“You look more beautiful this afternoon. Oh! Just two days I didn’t come here and you have gone to my mother’s spa, huh?” He questioned jokingly, stealing a glimpse at his mum but fortunately and unfortunately the duo were so lost in their discussion that they didn’t even hear him. I noticed they switched from English to Igala language immediately Jerry walked in. I understood them but couldn’t place exactly who the main character- Okpanachi- in their story was. The funny thing was that Jerry who was the topic of their discussion couldn’t even understand any of the things they were both saying.
“Can I take you somewhere?” he asked.
I was surprised, more like shocked. I didn’t see that question coming. With the needle fixed to the dorsum of my right hand and the catheter on my lower part, I don’t know how Jerry imagined us taking a walk this time. Though the drip was disconnected this afternoon when the nurse came, that was after I pointed her to my hand that was swelling already from the effects of the excessive drips I’ve been receiving, I don’t have any energy to get up, let alone walk.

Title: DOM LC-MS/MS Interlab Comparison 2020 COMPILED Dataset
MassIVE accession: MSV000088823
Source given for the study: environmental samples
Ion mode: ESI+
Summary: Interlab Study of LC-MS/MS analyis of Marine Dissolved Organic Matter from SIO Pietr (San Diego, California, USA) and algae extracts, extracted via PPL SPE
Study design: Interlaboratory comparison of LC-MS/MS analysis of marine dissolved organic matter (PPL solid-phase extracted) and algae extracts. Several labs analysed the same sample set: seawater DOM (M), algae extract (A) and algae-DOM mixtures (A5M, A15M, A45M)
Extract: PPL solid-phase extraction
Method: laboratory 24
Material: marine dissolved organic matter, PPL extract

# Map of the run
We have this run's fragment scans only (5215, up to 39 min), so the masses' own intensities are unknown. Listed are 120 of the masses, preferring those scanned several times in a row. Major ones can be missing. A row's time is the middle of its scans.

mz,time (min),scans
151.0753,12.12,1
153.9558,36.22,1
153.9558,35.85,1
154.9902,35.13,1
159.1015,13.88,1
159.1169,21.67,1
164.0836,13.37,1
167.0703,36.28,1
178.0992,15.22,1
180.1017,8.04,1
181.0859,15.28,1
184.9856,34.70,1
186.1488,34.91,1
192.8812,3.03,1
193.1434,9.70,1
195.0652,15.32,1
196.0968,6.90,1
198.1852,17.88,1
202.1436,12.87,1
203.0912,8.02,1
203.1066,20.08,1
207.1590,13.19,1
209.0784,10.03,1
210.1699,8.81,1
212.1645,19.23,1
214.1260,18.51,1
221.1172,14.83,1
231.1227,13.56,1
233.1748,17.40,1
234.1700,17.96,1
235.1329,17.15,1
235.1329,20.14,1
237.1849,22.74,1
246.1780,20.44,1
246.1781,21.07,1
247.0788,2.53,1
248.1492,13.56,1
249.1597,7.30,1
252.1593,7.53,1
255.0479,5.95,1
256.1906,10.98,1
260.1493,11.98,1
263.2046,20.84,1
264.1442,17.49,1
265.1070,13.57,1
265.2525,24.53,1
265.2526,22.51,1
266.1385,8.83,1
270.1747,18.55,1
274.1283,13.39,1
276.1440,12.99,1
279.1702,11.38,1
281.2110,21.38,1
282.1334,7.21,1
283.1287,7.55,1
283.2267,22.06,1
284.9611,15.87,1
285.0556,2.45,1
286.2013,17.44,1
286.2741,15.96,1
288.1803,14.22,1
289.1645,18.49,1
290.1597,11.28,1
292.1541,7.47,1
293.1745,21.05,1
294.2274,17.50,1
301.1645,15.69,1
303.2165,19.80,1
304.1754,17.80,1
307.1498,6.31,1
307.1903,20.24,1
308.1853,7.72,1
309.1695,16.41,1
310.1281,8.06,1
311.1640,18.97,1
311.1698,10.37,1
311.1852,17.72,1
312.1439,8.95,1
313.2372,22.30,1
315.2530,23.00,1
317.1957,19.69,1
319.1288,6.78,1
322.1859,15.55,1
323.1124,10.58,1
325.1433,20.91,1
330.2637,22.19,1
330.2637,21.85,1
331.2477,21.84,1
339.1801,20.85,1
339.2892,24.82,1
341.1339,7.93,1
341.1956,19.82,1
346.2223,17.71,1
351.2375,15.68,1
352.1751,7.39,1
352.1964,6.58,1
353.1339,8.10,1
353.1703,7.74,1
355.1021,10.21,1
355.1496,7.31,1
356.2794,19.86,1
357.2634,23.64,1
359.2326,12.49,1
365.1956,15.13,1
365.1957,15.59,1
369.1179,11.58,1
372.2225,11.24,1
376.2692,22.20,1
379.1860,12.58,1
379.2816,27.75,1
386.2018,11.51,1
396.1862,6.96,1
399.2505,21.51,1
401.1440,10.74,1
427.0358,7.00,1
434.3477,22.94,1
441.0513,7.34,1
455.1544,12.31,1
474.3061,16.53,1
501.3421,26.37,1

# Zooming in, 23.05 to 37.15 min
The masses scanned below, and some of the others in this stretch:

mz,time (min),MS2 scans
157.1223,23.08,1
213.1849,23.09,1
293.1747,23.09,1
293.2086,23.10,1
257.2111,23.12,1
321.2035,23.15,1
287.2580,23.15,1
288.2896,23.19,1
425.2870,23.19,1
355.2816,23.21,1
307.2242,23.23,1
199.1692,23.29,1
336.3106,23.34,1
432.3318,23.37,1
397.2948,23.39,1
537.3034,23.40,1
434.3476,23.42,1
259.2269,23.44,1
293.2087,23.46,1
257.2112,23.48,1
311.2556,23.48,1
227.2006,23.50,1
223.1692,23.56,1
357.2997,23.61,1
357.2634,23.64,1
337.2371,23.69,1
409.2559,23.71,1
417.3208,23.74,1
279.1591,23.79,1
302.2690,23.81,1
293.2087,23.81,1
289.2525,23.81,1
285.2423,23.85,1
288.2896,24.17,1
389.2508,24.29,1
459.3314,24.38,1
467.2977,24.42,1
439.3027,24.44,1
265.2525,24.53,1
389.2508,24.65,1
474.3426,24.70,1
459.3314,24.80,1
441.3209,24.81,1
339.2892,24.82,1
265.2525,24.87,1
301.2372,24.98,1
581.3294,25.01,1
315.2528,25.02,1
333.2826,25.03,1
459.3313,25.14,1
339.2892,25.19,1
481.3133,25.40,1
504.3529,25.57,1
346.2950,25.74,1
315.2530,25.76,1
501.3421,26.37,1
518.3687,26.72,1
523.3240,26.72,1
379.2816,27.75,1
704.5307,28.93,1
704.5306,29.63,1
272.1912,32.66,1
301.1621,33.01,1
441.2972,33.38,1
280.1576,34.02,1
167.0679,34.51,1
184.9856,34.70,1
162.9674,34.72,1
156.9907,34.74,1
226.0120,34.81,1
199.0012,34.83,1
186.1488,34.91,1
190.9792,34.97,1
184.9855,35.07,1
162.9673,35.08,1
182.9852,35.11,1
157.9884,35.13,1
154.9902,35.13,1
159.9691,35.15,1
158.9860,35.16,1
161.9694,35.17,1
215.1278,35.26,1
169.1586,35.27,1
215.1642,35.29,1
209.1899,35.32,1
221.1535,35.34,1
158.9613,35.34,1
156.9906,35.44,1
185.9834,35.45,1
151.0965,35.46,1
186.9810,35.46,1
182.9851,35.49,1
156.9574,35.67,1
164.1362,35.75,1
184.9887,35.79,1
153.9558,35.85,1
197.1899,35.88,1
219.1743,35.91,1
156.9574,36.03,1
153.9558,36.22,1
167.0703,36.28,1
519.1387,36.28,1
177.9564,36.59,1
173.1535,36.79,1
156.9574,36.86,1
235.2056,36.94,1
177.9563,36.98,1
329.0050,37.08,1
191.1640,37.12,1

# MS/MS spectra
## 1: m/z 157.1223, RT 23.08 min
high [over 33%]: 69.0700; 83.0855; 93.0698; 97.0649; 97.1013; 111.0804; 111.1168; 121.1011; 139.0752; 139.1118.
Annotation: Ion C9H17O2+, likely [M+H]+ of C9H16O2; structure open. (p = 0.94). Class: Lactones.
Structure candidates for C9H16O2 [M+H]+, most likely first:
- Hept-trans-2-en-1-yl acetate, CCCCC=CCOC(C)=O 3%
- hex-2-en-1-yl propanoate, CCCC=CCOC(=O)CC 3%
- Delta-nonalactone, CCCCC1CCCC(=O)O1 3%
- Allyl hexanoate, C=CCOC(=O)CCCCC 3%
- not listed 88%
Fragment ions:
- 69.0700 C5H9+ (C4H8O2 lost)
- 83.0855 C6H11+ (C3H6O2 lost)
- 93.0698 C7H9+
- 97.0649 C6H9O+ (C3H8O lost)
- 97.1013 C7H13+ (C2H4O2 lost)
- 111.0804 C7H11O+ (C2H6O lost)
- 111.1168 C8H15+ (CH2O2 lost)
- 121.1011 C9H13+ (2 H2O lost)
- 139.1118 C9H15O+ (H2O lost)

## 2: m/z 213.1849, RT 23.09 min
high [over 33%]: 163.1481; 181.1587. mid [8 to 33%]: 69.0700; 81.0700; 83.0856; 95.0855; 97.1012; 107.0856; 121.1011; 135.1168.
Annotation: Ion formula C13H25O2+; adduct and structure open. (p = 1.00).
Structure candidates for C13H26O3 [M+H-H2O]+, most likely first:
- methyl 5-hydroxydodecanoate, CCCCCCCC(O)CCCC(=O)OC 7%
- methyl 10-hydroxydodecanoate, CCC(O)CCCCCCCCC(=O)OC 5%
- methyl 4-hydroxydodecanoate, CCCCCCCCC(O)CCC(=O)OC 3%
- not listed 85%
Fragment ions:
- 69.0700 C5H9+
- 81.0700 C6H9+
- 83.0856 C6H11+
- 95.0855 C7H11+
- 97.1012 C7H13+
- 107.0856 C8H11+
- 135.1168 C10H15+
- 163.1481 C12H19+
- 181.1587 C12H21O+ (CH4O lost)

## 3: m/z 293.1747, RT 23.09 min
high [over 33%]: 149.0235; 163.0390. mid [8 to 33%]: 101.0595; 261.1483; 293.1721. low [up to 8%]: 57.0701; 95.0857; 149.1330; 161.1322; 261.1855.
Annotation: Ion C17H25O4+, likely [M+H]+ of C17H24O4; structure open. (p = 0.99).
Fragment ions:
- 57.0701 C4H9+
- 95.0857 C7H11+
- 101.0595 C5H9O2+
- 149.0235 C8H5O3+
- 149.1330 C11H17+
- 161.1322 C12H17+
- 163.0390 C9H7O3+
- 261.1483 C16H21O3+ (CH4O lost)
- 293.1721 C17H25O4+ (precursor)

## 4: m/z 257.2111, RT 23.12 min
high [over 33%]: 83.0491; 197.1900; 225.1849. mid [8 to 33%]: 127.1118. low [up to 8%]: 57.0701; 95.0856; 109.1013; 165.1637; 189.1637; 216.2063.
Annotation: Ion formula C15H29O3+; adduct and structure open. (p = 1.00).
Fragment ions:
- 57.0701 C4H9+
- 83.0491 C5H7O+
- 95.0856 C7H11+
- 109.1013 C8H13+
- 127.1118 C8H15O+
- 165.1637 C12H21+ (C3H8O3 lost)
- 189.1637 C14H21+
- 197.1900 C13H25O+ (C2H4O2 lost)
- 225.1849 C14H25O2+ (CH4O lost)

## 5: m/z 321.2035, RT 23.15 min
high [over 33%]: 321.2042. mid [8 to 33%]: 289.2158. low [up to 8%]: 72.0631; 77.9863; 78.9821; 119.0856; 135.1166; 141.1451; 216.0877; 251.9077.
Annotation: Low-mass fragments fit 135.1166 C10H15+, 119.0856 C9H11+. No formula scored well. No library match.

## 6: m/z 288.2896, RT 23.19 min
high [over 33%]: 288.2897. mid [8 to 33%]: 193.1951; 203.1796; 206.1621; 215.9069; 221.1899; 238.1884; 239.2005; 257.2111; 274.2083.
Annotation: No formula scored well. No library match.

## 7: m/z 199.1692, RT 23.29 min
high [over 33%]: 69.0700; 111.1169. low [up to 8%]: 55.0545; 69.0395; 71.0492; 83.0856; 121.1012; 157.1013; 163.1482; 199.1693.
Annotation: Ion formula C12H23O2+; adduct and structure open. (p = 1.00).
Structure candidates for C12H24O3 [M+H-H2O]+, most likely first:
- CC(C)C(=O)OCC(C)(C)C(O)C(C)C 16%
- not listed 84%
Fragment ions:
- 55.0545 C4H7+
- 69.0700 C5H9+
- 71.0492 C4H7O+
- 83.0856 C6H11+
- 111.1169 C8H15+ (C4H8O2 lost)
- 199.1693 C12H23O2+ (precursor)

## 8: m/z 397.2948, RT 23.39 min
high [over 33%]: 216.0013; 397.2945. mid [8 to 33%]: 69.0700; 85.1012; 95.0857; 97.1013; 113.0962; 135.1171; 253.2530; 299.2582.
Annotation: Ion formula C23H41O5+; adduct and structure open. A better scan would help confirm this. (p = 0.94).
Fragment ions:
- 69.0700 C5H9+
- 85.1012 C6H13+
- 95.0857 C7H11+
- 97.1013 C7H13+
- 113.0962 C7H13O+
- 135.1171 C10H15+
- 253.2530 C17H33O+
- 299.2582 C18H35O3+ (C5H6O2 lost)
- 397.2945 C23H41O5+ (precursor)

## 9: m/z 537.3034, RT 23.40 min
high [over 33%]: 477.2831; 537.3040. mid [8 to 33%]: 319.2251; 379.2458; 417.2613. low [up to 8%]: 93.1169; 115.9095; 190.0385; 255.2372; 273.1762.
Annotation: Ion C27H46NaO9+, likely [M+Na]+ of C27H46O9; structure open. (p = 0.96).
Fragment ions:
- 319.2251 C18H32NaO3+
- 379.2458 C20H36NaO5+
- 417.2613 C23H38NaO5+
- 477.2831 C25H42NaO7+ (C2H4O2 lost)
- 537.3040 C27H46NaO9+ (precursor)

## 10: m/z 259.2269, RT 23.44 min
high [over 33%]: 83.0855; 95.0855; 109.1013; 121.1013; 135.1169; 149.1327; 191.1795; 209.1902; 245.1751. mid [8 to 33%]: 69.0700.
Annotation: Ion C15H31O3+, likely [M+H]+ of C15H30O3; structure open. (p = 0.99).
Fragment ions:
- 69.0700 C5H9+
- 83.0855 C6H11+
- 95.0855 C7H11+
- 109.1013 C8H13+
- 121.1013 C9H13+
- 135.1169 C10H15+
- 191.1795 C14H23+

“C’mon, you aren’t walking. Don’t be scared” Jerry added, when he saw I was looking on at him with confusion written all over my face.
“So how are we going?” I asked, sounding even more confused.
Jerry pushed the wheel chair from behind, asking intermittently whether I was OK or not. It took a little while for us to convince my mum that I could actually get off that bed. She reluctantly agreed or better still I insisted. I haven’t been out of the room for over two weeks now and it felt so nice to see people, other than familiar faces, again. We saw a stretcher wheeling an accident victim into the emergency ward where we just wheeled past. Apart from the fact that the roads are not good, motorcyclist in this town speeds as though they have distinct nine lives to themselves alone.